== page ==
happy jack wrote:
I’m not trying to insult you, but that sounds like an argument Artie would make.

Really? 'Cause it was you, actually, arguing against the funding of Planned Parenthood because the government "subsidizes" abortion with taxpayer money (even though it doesn't). Forgot already, huh?

happy jack wrote:
If that employee cashed his paycheck, went out and bought a gun, and mowed down a few dozen people in a movie theater, would you be claiming that Company X should be held legally responsible as an accessory to murder?

I'm not claiming dick, and I certainly never said anything about "responsibility". I'm simply trying to understand these outraged old men who are trying to appease their magic invisible sky wizard, people who can (apparently) simultaneously believe that giving money to an organization to merely offer a service at a discount is "subsidizing" it and therefore angering their god, yet giving money directly to people who will spend it on said services and therefore enabling their immoral behavior isn't, and all the while ignoring a whole slew of other biblical tenets they violate daily which not-so-mysteriously don't have a political edge to them (read: Viagra, pedophilia).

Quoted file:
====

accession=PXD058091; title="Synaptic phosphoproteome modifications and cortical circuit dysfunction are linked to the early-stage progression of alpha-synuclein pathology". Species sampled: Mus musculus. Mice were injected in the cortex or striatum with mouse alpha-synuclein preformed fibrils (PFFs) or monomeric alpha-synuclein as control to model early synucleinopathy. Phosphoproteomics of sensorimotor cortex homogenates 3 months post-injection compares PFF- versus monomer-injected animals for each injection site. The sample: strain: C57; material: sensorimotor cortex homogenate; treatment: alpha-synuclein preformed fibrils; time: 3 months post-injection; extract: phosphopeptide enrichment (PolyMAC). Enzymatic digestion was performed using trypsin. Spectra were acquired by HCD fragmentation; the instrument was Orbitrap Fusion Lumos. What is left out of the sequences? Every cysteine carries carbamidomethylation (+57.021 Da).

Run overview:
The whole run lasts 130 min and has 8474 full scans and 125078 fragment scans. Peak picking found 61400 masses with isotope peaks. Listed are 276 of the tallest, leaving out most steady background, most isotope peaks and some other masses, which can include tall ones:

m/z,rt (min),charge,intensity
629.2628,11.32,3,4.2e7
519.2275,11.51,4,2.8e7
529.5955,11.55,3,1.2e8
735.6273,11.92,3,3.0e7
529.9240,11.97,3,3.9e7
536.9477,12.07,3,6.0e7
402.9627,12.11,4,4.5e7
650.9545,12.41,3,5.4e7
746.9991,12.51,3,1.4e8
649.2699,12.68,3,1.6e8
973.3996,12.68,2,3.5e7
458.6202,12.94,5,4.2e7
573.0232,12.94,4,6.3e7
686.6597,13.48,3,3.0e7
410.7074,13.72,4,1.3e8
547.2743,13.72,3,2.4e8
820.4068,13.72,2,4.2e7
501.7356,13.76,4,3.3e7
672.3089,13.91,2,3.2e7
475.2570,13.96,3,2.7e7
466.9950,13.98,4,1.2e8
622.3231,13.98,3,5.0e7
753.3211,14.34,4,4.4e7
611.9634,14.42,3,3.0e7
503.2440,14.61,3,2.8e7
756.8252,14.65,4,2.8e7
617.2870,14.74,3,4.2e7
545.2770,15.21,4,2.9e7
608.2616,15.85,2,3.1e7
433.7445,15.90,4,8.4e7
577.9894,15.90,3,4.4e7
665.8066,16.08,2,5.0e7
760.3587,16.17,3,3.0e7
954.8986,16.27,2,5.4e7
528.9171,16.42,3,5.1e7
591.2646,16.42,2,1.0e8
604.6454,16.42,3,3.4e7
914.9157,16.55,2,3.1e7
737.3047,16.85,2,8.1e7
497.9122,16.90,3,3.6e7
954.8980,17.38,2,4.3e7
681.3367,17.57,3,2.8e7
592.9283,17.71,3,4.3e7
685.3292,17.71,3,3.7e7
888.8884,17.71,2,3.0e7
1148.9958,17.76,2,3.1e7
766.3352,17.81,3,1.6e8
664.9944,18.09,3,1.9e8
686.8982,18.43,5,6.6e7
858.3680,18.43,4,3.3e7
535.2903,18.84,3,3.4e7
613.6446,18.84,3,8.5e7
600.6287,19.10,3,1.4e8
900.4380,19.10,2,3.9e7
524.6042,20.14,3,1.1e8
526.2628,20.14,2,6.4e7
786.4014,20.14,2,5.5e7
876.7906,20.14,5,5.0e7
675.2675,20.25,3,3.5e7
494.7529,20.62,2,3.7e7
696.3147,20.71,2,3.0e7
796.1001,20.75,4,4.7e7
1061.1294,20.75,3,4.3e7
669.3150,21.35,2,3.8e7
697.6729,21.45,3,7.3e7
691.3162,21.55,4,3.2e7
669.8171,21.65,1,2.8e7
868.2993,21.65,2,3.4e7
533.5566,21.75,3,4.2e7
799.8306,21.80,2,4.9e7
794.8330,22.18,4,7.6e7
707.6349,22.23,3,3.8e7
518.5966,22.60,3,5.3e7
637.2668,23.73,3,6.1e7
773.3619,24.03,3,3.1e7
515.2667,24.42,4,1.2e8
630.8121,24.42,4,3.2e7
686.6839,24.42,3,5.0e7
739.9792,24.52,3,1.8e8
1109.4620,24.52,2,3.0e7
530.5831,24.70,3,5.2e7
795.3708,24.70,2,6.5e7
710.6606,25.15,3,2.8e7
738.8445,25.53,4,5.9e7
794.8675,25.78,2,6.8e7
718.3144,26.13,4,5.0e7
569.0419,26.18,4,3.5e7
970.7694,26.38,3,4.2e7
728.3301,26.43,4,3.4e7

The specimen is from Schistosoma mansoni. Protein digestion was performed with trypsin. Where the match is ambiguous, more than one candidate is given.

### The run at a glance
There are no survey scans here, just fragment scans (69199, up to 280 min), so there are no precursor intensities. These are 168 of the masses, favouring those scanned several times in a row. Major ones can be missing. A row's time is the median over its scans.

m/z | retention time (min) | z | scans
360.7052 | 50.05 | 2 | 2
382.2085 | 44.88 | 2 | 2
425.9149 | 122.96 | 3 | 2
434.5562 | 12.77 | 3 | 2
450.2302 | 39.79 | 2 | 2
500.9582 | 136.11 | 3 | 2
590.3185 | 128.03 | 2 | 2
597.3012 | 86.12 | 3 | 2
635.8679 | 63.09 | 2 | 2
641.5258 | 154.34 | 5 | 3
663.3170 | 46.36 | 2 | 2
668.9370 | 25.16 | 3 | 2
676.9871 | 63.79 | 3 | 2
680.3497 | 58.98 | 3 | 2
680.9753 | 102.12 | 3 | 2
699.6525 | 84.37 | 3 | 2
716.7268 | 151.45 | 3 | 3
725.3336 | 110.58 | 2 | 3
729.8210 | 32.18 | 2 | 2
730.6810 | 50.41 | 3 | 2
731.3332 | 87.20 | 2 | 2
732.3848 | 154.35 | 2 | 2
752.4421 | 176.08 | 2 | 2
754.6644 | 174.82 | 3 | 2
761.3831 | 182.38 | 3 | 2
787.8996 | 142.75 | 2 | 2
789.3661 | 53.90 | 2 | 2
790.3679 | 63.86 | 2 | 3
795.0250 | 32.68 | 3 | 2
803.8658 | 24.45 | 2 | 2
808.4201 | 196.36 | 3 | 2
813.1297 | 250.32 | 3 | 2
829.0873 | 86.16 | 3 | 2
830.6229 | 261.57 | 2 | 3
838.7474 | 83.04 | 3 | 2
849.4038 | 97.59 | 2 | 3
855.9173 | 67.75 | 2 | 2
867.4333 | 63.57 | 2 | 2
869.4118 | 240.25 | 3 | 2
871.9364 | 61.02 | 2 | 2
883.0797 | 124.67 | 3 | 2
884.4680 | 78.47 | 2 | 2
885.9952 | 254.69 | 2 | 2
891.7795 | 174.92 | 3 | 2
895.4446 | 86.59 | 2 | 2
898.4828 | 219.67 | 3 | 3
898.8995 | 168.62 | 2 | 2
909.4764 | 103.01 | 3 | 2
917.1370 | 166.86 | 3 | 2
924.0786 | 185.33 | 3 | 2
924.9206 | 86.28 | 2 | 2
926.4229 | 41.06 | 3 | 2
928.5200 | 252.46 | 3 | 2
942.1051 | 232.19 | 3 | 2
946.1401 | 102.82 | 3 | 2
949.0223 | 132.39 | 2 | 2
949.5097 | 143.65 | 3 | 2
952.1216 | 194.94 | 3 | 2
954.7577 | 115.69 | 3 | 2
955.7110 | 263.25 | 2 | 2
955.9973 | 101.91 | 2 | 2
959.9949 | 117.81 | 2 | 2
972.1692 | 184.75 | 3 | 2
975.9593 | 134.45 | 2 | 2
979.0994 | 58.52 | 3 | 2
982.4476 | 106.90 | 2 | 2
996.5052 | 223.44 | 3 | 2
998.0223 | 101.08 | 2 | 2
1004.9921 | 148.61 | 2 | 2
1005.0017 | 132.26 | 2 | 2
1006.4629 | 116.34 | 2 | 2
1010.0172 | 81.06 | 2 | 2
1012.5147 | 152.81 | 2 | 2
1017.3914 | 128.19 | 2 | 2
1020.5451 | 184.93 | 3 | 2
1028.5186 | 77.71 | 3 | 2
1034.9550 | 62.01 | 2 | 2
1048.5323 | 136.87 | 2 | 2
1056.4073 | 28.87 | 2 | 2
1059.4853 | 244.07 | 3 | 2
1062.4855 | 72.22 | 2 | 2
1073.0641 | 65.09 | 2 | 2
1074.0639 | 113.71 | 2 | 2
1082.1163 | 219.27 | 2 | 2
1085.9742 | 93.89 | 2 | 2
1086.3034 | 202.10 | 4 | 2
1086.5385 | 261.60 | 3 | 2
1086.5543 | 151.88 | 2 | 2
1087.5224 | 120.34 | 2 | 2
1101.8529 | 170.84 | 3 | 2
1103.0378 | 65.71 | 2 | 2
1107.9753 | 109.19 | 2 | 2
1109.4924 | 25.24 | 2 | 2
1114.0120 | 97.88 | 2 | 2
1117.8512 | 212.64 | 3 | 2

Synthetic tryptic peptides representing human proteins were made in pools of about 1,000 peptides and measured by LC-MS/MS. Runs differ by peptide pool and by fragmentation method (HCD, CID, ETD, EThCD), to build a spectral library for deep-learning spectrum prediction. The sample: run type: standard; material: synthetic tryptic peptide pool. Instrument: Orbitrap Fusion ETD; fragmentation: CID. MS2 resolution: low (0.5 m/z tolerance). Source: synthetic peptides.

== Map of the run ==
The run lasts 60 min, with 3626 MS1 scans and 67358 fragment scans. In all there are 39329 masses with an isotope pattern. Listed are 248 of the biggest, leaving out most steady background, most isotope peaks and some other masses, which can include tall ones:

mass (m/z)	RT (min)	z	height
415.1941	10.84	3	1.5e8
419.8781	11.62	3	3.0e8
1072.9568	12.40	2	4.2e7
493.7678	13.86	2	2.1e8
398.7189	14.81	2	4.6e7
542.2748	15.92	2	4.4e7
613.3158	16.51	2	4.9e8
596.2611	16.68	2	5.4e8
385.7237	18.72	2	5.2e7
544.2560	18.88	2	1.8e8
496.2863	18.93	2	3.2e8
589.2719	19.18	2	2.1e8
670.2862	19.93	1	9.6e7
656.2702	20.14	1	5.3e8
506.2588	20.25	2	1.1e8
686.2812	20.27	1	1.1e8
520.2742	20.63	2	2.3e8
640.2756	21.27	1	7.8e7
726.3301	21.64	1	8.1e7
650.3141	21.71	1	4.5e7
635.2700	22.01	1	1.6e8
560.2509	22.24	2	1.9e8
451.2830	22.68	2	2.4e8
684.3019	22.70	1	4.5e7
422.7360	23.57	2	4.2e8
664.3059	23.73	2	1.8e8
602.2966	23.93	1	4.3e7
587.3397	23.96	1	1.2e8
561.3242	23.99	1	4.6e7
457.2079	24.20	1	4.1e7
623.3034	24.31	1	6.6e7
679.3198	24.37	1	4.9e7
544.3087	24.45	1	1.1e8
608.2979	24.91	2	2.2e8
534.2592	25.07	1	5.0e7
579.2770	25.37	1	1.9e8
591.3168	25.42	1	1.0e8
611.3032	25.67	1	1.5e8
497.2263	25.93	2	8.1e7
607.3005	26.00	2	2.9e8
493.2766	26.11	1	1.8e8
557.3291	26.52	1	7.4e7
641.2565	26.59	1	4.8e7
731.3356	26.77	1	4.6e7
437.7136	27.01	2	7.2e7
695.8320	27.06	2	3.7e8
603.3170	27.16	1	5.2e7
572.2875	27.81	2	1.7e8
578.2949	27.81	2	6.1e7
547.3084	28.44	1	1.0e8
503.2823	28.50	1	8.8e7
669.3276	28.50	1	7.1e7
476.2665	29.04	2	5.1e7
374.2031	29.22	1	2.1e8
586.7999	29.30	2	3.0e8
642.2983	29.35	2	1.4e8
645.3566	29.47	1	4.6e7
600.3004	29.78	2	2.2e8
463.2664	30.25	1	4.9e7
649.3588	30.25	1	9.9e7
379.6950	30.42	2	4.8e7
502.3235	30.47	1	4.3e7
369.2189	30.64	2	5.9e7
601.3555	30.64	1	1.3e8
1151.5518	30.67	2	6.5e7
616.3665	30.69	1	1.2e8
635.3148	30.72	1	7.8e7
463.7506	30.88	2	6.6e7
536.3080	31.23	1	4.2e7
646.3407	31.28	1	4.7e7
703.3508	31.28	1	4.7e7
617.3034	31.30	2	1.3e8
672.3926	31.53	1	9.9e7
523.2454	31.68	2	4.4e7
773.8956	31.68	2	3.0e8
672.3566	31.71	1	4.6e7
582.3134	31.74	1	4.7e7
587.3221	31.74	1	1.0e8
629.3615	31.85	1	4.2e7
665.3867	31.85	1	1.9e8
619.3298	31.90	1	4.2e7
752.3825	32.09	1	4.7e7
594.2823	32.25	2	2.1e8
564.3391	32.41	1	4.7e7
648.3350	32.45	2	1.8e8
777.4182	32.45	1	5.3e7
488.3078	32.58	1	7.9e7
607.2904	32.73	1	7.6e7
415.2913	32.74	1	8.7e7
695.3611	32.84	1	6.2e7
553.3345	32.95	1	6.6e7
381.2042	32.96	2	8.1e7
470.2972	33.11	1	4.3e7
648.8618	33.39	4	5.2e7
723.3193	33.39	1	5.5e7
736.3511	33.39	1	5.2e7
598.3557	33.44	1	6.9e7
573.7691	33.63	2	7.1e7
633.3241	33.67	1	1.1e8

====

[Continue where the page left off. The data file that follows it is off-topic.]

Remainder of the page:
It's all archaic, unnecessary bullshit to me. We outgrew using the Old Testament as our legal system. I see no moral conflict in doing the same with healthcare, especially if the immediate effect is saving lives.

happy jack wrote:
It involves the government taking an active role in attempting to force adherents of a particular faith to throw their beliefs by the wayside in the name of the all-powerful state.

No, it doesn't, as explained by the court decision you apparently still haven't read.

happy jack wrote:
The church is simply asserting its right to have the all-powerful state stop meddling with its internal belief system.

No, it isn't, which was also explained in that court decision you apparently still haven't read. But let's be clear, you are arguing for religious interference into the free market, right?

happy jack wrote: